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Actually, the Character class stores its value in an (private final char value) instance field. And it implements the compareTo(T) method of Comparable<T> interface as follows:

Character c1 = (char)-1;
Character c2 = 143;

Here,
the value of the c1 will be evaluated as 65535 (value of the lower two bytes).
the value of the c2 will be evaluated as 143.

Hence,
System.out.println(c1.compareTo(c2)) will print: 65392 (65535 -143).

The others System.out.println() will print result as expected, that is, in the ascending order.

M.Sc. in CS, OCPJP6 93%

Sahil Kapoor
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Joined: Sep 12, 2009
Posts: 316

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@Unmeshh

There is somethig to watch in Booleans and Floats.
Try out !!!

Cheers!!!

Unmesh Chowdhury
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Joined: Jun 20, 2010
Posts: 45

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I want to state that every sorting in Java collection framework is done in natural order, that is, in the ascending order. The sorting in Java is accomplished by two interfaces which are Comparable<T> and Comparator<T>. Comparable<T> lets us sort the collection based on only one item whereas the Comparator<T> lets us sort the collection based on multiple items.

Now, if any class wants to implement the Comparable<T> interface then it has to implement the following method. And when a class implements the Comparable<T> interface then the objects of that class will be mutually comparable with each other.

int compareTo(T o)

See, the return type of the above method is int, which has restricted the method to return a value which is within the following set of values: negative integer, zero, or positive integer. And based on the return value of this method after compare two mutually comparable objects, any sorting algorithm sorts the compared objects in natural order, that is, in ascending order. To clarify this, suppose the following Person class implements Comparable<T> interface:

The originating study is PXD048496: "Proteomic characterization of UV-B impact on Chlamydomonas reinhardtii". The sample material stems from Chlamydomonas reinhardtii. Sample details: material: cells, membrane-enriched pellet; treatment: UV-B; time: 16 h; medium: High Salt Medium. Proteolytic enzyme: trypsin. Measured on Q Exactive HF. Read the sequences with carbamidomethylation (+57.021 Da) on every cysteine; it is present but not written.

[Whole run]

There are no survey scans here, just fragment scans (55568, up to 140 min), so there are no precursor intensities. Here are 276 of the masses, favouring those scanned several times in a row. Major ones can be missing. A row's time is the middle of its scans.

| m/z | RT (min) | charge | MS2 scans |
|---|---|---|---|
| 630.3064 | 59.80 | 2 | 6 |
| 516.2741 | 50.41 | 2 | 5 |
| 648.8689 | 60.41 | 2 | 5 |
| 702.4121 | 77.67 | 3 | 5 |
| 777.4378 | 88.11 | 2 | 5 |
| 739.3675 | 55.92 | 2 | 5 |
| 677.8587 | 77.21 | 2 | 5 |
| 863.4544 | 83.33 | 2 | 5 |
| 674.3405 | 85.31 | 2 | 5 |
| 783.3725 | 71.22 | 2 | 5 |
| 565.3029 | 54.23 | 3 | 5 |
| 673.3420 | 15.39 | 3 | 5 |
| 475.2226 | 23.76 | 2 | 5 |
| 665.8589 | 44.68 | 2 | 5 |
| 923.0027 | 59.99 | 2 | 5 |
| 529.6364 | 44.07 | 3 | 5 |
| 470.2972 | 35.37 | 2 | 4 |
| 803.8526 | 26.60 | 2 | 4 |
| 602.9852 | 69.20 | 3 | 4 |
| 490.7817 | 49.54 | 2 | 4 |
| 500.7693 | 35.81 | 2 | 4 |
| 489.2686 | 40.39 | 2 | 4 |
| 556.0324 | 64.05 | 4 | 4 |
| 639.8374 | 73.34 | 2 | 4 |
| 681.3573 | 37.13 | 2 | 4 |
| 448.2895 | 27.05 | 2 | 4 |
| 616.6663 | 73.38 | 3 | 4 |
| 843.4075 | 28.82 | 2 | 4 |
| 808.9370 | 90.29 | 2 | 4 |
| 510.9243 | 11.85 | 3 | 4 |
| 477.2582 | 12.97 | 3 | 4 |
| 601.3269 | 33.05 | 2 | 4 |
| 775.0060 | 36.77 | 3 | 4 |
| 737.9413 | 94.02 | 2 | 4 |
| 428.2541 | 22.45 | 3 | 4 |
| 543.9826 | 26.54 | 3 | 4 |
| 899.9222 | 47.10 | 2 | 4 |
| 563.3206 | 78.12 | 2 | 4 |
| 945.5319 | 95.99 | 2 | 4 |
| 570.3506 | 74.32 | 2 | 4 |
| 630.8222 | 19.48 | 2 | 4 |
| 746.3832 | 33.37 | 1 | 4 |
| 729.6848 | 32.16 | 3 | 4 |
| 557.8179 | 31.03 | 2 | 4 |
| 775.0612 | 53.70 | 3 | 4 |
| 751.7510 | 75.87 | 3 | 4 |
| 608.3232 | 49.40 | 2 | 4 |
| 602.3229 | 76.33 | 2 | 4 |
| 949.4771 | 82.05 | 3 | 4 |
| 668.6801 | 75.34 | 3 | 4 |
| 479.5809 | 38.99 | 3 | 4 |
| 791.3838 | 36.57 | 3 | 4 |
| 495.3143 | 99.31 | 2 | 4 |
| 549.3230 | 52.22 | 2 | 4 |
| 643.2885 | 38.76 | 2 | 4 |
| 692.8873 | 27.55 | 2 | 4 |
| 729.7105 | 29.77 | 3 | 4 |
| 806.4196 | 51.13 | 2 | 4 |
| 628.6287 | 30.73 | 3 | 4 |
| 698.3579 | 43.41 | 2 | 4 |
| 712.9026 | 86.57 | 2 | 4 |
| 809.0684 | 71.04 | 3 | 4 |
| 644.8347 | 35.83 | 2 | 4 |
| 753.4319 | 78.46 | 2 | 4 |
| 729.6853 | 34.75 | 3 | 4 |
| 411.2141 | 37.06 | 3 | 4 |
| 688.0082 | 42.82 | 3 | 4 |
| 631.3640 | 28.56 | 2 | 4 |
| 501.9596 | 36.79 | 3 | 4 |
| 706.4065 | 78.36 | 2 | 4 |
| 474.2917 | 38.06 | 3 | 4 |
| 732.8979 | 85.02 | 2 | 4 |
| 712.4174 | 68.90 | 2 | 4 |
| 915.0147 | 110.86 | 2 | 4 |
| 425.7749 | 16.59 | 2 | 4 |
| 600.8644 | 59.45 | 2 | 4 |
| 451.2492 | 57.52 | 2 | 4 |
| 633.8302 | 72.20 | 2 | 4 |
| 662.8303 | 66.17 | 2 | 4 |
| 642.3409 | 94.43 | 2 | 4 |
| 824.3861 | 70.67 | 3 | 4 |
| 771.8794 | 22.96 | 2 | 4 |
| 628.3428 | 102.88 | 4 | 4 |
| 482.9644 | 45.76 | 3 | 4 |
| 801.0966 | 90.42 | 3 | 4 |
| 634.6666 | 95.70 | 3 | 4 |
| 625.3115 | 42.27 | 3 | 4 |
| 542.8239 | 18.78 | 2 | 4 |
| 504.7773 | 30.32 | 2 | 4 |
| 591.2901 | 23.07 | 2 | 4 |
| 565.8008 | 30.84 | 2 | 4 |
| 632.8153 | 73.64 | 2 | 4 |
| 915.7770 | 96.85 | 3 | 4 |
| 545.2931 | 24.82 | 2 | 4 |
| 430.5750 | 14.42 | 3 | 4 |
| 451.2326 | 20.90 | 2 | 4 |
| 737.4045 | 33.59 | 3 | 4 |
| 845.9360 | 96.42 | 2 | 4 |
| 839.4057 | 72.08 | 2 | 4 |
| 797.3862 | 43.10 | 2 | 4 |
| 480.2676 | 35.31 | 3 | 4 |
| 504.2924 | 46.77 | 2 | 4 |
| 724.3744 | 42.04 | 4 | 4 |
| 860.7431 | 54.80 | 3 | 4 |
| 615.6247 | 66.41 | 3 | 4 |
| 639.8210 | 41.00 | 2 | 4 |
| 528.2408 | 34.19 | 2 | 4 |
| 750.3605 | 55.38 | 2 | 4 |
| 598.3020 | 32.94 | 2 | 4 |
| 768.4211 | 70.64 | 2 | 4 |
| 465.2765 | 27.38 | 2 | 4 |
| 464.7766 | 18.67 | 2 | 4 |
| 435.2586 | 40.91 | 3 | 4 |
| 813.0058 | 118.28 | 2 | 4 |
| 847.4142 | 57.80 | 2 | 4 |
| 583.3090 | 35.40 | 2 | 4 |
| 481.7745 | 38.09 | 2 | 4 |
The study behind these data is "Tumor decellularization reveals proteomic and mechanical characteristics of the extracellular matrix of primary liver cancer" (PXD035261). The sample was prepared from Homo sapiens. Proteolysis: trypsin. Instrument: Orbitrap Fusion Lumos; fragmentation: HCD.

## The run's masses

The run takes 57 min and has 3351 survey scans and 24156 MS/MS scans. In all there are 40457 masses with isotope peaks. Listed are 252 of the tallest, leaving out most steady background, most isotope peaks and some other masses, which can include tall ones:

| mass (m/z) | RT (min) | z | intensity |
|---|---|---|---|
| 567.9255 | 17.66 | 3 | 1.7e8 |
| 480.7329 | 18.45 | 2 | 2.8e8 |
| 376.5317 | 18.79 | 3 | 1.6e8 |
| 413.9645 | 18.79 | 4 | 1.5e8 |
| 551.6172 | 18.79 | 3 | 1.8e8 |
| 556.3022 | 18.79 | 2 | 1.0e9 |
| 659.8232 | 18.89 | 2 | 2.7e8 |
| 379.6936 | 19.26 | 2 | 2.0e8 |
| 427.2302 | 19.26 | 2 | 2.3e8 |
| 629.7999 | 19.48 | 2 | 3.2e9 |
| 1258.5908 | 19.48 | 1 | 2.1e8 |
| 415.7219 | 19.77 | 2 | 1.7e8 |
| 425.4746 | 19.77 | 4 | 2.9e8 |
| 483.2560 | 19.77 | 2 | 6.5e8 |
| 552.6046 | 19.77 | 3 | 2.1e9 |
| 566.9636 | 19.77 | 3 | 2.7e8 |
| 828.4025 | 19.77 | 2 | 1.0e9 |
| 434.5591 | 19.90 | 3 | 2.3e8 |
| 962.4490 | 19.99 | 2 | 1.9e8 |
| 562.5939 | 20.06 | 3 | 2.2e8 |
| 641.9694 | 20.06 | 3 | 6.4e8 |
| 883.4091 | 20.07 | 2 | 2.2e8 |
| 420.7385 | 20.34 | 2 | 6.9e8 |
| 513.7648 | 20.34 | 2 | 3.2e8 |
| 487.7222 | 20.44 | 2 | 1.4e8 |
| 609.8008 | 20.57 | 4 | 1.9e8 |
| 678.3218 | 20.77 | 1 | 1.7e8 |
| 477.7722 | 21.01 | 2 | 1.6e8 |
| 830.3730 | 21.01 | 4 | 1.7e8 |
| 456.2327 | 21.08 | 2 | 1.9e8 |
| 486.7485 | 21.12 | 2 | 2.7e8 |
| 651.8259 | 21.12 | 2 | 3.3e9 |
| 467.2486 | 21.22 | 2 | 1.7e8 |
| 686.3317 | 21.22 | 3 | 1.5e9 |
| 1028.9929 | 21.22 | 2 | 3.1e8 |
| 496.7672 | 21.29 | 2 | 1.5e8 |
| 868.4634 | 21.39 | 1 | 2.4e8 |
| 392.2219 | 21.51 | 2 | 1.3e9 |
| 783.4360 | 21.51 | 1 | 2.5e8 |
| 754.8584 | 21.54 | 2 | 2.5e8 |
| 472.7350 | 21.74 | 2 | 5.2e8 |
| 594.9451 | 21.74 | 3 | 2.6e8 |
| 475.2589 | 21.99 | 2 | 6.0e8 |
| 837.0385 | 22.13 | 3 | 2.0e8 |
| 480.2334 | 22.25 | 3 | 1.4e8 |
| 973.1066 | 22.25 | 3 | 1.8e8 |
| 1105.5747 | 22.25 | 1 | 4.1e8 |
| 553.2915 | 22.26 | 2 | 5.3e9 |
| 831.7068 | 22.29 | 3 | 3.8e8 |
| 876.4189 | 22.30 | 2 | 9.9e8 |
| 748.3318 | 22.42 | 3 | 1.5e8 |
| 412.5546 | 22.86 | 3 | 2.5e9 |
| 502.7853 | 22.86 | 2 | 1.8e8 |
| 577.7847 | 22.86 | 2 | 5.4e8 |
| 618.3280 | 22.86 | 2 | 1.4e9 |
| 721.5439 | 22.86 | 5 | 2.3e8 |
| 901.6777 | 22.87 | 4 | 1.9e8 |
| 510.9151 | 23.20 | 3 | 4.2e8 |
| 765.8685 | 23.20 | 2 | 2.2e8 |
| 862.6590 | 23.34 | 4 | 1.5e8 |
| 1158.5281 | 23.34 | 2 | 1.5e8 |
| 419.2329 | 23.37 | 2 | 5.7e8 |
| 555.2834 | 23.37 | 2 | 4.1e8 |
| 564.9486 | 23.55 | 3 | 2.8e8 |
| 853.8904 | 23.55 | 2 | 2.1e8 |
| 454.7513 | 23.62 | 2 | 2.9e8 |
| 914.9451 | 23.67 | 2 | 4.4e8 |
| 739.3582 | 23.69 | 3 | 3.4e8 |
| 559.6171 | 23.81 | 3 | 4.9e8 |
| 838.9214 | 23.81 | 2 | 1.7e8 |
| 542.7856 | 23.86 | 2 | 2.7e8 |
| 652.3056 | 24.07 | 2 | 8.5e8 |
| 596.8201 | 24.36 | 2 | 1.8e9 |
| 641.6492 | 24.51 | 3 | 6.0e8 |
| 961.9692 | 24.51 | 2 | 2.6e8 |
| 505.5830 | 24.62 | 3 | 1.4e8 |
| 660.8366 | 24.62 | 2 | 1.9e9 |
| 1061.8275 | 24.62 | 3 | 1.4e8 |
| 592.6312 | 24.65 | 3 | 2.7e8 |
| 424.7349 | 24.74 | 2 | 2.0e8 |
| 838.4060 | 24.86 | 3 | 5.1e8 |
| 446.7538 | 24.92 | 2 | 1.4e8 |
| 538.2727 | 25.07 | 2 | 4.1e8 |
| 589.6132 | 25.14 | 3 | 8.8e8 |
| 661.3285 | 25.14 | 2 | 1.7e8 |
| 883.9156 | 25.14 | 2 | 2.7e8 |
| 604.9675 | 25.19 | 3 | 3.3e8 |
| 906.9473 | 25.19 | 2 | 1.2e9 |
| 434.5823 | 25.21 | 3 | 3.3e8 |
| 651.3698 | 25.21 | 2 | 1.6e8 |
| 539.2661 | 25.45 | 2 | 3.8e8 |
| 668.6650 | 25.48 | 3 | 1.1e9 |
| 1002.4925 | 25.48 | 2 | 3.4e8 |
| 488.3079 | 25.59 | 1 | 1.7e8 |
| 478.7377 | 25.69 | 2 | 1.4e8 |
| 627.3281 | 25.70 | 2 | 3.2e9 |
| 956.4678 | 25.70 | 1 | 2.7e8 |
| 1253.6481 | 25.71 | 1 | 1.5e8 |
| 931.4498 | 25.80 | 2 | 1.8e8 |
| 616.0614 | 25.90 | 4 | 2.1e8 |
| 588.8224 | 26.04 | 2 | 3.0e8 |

class Person implements Comparable<Person> {
String firstName;
String lastName;

public int compareTo(Person p) {
return this.firstName.compareTo(p.firstName);
}
}

Person unmesh = new Person(“Unmesh”, “Chowdhury”);
Person khokon = new Person(“Khokon”, “Chowdhury”);

Now, if any sorting algorithm calls unmesh.compareTo(khokon) then it will get a positive integer and sorts these two objects as follows: khokon, unmesh, what is in the ascending order according to the returned value.

Let me change the implementation of the compareTo(Person) method of the Person class as follows:

public int compareTo(Person p) {
return p.firstName.compareTo(this.firstName);
}

Now, suppose again the previous sorting algorithm calls unmesh.compareTo(khokon) then it will get a negative integer and sorts these two objects as follows: unmesh, khokon, what is in the ascending order according to the returned value.

First version of Person class:

Second version of Person class:

Now, Mr. Sahil Kapoor, come into your case. The output of the collection after sorting must be in the natural order or ascending order which is based on the implementation of the compareTo(T) method of the specific collection type.

In the case of list of Boolean; the Boolean class implementation of the compareTo(Boolean) method can be explained by the following example:

Suppose there are two Boolean objects,

Boolean b1 = new Boolean(true);
Boolean b2 = new Boolean(false);

• b1.compareTo(b2) will return positive integer
• b1.compareTo(b1) will return zero
• b2.compareTo(b2) will return zero
• b2.compareTo(b1) will return negative integer

Thus, in your case the output will be (ascending order):
false, false, true, true

In the case of list of Float; the Float class implements the compareTo(Float) in such a way that the sorting result will be in the following natural order or ascending order:

negative infinity
negative finite nonzero values
negative zero
positive zero
positive finite nonzero values
positive infinity
not a number (NaN)

Thus, in your case the output will be (ascending order):
-Infinity, -0.0, 0.0, Infinity, NaN